As the 2nd quarter begins, the market has returned focus to the Federal Reserve’s path as hawkish rhetoric has intensified this week and the plan for tapering crystalized somewhat.  The markets appear fully prepared for a 50 basis points (1/2 of 1%) hike in May and the Fed Funds Futures market has priced an additional 175 basis points worth of hikes after that for a total of 10 rate hikes during 2022.9 These hikes would bring the Fed Funds Target range to 2.50%-2.75%, one notch higher than the range in December 2018 when the Fed ended its last hiking cycle. 

The Fed is looking to engineer a “soft landing” – reducing inflation within an overheating economy while avoiding a recession — a massively difficult and historically improbable proposition.  While these monetary policy dynamics will continue to steer market sentiment for the rest of the year along with the several externalities lingering in the background, it’s important to recall the strength of the US economy, highlighted by a strong labor market, and the profit outlook for corporations which remains in growth mode.  These two broad fundamental tent poles support asset growth and successful long-term portfolio outcomes in the midst of the short-term uncertainty that has characterized markets thus far this year.

We’ll keep in close touch as we sift through the market and economic developments, please reach out to our team with questions/comments on how the information presented in this update is impacting your portfolio specifically.


  1. Morningstar Direct Data
  2. Morningstar Direct Data
  3. Morningstar Direct Data
  4. Morningstar Direct Data
  5. Morningstar Direct Data
  6. St. Louis Federal Reserve https://fred.stlouisfed.org/series/CPIAUCSL
  7. US Treasury https://home.treasury.gov/resource-center/data-chart-center/interest-rates/TextView?type=daily_treasury_yield_curve&field_tdr_date_value=2022
  8. Morningstar Direct Data
  9. CME Group FedWatch https://www.cmegroup.com/trading/interest-rates/countdown-to-fomc.html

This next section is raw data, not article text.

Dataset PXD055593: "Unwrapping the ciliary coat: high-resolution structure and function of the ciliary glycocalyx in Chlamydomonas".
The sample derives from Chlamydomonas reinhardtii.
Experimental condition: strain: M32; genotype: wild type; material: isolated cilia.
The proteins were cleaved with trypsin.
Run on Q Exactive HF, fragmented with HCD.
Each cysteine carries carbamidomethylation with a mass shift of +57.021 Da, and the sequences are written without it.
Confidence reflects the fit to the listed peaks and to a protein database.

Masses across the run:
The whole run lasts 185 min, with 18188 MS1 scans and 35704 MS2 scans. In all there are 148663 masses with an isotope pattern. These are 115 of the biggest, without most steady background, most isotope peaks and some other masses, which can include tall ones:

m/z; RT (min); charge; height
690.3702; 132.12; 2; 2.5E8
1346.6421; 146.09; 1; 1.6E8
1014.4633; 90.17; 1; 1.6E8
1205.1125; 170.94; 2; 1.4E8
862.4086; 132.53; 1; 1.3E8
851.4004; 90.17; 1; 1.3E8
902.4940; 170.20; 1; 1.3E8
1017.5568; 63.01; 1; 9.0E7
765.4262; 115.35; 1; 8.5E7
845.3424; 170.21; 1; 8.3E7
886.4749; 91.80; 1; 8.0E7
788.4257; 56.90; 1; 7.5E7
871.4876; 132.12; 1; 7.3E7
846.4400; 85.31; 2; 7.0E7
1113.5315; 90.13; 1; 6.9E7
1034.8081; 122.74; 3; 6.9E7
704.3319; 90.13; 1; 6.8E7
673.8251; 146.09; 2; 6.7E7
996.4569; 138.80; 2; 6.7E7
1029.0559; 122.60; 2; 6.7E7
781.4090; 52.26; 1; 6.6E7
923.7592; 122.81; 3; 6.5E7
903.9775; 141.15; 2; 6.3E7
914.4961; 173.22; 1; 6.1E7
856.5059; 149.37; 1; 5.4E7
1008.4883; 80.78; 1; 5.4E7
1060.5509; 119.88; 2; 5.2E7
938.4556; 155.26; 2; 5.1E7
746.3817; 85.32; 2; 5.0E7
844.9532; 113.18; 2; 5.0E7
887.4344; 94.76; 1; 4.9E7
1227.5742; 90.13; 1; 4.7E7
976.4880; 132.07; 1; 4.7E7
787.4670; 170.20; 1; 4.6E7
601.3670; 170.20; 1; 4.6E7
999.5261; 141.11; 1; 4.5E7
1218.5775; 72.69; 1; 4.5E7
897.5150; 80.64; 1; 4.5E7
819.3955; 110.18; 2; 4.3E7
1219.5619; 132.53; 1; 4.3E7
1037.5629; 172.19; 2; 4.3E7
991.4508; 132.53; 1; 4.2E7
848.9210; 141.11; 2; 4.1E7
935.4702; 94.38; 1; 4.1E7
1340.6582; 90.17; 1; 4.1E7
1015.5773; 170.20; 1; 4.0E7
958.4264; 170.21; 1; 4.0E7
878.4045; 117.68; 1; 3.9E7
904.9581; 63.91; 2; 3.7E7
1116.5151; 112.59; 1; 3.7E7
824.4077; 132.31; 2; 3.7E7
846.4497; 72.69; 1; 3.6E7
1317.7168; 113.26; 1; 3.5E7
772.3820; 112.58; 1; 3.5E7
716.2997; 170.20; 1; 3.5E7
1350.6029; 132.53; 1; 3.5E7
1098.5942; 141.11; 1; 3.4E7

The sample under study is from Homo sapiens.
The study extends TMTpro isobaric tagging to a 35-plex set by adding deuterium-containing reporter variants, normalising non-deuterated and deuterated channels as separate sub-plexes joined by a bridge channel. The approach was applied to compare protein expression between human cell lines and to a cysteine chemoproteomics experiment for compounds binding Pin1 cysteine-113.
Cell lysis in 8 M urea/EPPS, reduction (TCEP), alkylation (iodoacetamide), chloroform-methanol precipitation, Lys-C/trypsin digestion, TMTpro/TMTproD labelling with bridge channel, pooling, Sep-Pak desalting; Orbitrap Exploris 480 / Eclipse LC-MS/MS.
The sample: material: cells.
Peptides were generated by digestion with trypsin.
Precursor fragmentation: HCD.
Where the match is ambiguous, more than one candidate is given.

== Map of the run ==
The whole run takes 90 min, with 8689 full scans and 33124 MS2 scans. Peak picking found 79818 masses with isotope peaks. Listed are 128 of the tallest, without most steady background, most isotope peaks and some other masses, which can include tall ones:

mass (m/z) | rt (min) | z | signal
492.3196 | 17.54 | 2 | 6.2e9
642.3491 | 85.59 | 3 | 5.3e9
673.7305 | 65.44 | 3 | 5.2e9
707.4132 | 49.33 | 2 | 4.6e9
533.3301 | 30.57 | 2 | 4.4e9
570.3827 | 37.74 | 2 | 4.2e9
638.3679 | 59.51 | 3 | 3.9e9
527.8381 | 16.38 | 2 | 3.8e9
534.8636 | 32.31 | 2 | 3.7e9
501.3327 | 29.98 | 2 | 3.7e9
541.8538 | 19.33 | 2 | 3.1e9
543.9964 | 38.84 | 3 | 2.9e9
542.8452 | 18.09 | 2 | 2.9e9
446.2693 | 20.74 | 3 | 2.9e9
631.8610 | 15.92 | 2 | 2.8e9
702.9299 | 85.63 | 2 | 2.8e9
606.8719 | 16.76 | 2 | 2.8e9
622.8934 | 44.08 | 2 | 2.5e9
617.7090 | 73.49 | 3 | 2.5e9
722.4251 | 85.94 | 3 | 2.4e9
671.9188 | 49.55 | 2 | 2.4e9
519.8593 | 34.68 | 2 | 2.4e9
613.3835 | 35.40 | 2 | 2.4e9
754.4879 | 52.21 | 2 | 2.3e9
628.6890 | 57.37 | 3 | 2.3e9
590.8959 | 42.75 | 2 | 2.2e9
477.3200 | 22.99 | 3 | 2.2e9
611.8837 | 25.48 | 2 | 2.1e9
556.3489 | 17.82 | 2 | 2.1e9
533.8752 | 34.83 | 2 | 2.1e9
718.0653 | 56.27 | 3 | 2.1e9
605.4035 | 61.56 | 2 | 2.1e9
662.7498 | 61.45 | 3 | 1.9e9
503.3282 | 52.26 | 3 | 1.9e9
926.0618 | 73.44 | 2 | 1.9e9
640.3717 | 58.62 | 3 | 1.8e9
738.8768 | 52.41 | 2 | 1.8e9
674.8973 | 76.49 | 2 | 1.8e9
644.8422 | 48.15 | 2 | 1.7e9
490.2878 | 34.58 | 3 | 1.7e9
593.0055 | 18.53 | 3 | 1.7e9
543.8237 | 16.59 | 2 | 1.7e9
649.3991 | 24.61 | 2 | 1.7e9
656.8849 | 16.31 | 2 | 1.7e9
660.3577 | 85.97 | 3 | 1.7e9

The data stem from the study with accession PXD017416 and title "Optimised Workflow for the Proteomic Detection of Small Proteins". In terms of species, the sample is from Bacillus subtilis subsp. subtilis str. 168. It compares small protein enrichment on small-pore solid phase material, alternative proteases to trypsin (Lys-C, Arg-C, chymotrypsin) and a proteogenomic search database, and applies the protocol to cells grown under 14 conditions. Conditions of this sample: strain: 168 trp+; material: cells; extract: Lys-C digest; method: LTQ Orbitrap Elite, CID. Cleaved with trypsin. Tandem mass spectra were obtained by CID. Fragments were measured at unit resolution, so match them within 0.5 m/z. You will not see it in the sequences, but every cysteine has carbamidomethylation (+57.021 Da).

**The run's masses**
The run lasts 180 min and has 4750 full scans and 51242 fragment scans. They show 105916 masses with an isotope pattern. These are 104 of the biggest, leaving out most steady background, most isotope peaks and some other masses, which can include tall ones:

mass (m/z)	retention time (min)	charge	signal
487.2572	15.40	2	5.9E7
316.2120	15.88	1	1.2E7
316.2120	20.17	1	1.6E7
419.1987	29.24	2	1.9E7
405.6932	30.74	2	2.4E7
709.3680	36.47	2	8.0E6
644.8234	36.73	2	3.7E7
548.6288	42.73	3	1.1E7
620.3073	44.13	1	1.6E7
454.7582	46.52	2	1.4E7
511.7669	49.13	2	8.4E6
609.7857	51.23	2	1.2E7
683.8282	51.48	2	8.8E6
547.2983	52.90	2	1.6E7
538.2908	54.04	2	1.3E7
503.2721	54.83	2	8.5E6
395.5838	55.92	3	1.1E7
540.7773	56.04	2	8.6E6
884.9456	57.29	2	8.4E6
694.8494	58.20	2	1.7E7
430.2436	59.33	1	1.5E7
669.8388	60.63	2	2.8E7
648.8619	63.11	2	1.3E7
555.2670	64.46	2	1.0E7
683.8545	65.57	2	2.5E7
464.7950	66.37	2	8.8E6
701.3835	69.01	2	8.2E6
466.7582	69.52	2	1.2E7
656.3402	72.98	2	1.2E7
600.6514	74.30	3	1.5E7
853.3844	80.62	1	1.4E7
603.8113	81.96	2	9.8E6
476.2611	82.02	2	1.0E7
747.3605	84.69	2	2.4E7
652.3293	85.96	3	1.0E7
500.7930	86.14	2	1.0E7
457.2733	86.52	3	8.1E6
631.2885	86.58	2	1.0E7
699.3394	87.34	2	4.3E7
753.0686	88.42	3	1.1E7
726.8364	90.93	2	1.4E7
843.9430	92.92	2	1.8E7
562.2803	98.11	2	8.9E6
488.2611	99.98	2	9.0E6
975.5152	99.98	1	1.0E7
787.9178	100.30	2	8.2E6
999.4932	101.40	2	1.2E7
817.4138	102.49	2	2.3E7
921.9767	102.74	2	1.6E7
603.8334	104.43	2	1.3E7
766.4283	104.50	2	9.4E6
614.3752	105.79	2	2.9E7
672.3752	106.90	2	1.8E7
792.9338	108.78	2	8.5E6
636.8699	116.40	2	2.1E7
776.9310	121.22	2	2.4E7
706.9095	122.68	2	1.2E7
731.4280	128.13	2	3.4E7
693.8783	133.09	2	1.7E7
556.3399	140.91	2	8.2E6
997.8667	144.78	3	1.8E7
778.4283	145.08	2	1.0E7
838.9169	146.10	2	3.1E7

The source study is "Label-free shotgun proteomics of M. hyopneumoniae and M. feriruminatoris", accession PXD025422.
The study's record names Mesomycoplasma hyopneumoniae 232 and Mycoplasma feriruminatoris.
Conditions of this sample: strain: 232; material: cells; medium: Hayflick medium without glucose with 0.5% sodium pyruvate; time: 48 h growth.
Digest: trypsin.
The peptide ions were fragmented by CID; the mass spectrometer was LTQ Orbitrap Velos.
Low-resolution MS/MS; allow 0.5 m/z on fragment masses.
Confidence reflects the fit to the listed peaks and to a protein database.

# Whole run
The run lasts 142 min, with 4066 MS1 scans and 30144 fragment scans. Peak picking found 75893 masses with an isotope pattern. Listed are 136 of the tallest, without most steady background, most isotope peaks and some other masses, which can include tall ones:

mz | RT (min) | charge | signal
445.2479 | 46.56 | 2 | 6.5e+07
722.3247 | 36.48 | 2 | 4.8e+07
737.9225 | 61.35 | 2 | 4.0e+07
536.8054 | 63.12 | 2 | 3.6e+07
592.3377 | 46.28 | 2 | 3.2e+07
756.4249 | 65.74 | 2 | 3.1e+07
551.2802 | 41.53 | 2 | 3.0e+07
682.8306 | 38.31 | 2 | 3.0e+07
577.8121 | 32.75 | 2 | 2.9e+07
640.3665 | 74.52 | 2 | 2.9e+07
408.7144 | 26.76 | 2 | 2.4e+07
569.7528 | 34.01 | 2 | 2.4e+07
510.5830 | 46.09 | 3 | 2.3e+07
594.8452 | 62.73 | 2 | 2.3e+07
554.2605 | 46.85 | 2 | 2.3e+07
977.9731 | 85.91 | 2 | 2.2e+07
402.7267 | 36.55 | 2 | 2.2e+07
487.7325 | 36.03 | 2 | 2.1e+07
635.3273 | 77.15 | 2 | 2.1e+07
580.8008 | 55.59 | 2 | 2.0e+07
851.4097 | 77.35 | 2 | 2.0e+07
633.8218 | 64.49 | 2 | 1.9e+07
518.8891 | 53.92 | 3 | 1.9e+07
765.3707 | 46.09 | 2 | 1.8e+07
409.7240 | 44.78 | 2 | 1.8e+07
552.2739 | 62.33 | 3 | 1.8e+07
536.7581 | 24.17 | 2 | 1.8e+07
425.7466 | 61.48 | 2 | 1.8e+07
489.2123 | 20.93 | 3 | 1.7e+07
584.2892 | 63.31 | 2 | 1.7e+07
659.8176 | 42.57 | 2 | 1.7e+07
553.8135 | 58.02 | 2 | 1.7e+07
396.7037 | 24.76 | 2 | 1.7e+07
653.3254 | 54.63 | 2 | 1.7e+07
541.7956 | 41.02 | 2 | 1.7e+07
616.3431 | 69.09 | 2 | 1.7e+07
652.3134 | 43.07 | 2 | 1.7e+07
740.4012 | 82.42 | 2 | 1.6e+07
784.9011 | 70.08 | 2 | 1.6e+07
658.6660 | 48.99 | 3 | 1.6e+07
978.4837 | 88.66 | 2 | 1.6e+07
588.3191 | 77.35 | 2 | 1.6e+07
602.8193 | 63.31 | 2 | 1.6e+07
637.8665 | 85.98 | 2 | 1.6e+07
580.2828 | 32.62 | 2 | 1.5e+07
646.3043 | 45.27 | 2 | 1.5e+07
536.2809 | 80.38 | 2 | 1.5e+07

The views expressed herein are those of John Nagle on April 7th, 2022 and are subject to change at any time based on market or other conditions, as are statements of financial market trends, which are based on current market conditions. This market commentary is a publication of Kavar Capital Partners (KCP) and is provided as a service to clients and friends of KCP solely for their own use and information. The information provided is for general informational purposes only and should not be considered an individualized recommendation of any particular security, strategy or investment product, and should not be construed as, investment, legal or tax advice. Different types of investments involve varying degrees of risk, and there can be no assurance that any specific investment or strategy will be suitable or profitable for a client’s investment portfolio. All investment strategies have the potential for profit or loss and past performance does not ensure future results. Asset allocation and diversification do not ensure or guarantee better performance and cannot eliminate the risk of investment losses. Charts and graphs presented do not represent the performance of KCP or any of its advisory clients. Historical performance results for investment indexes and/or categories, generally do not reflect the deduction of transaction and/or custodial charges or the deduction of an investment management fee, the incurrence of which would have the effect of decreasing historical performance results.  There can be no assurances that a client’s portfolio will match or outperform any particular benchmark. KCP makes no warranties with regard to the information or results obtained by its use and disclaims any liability arising out of your use of, or reliance on, the information. The information is subject to change and, although based on information that KCP considers reliable, it is not guaranteed as to accuracy or completeness. This information may become outdated and KCP is not obligated to update any information or opinions contained herein. Articles herein may not necessarily reflect the investment position or the strategies of KCP. KCP is registered as an investment adviser and only transacts business in states where it is properly registered or is excluded or exempted from registration requirements. Registration as an investment adviser does not constitute an endorsement of the firm by securities regulators nor does it indicate that the adviser has attained a particular level of skill or ability.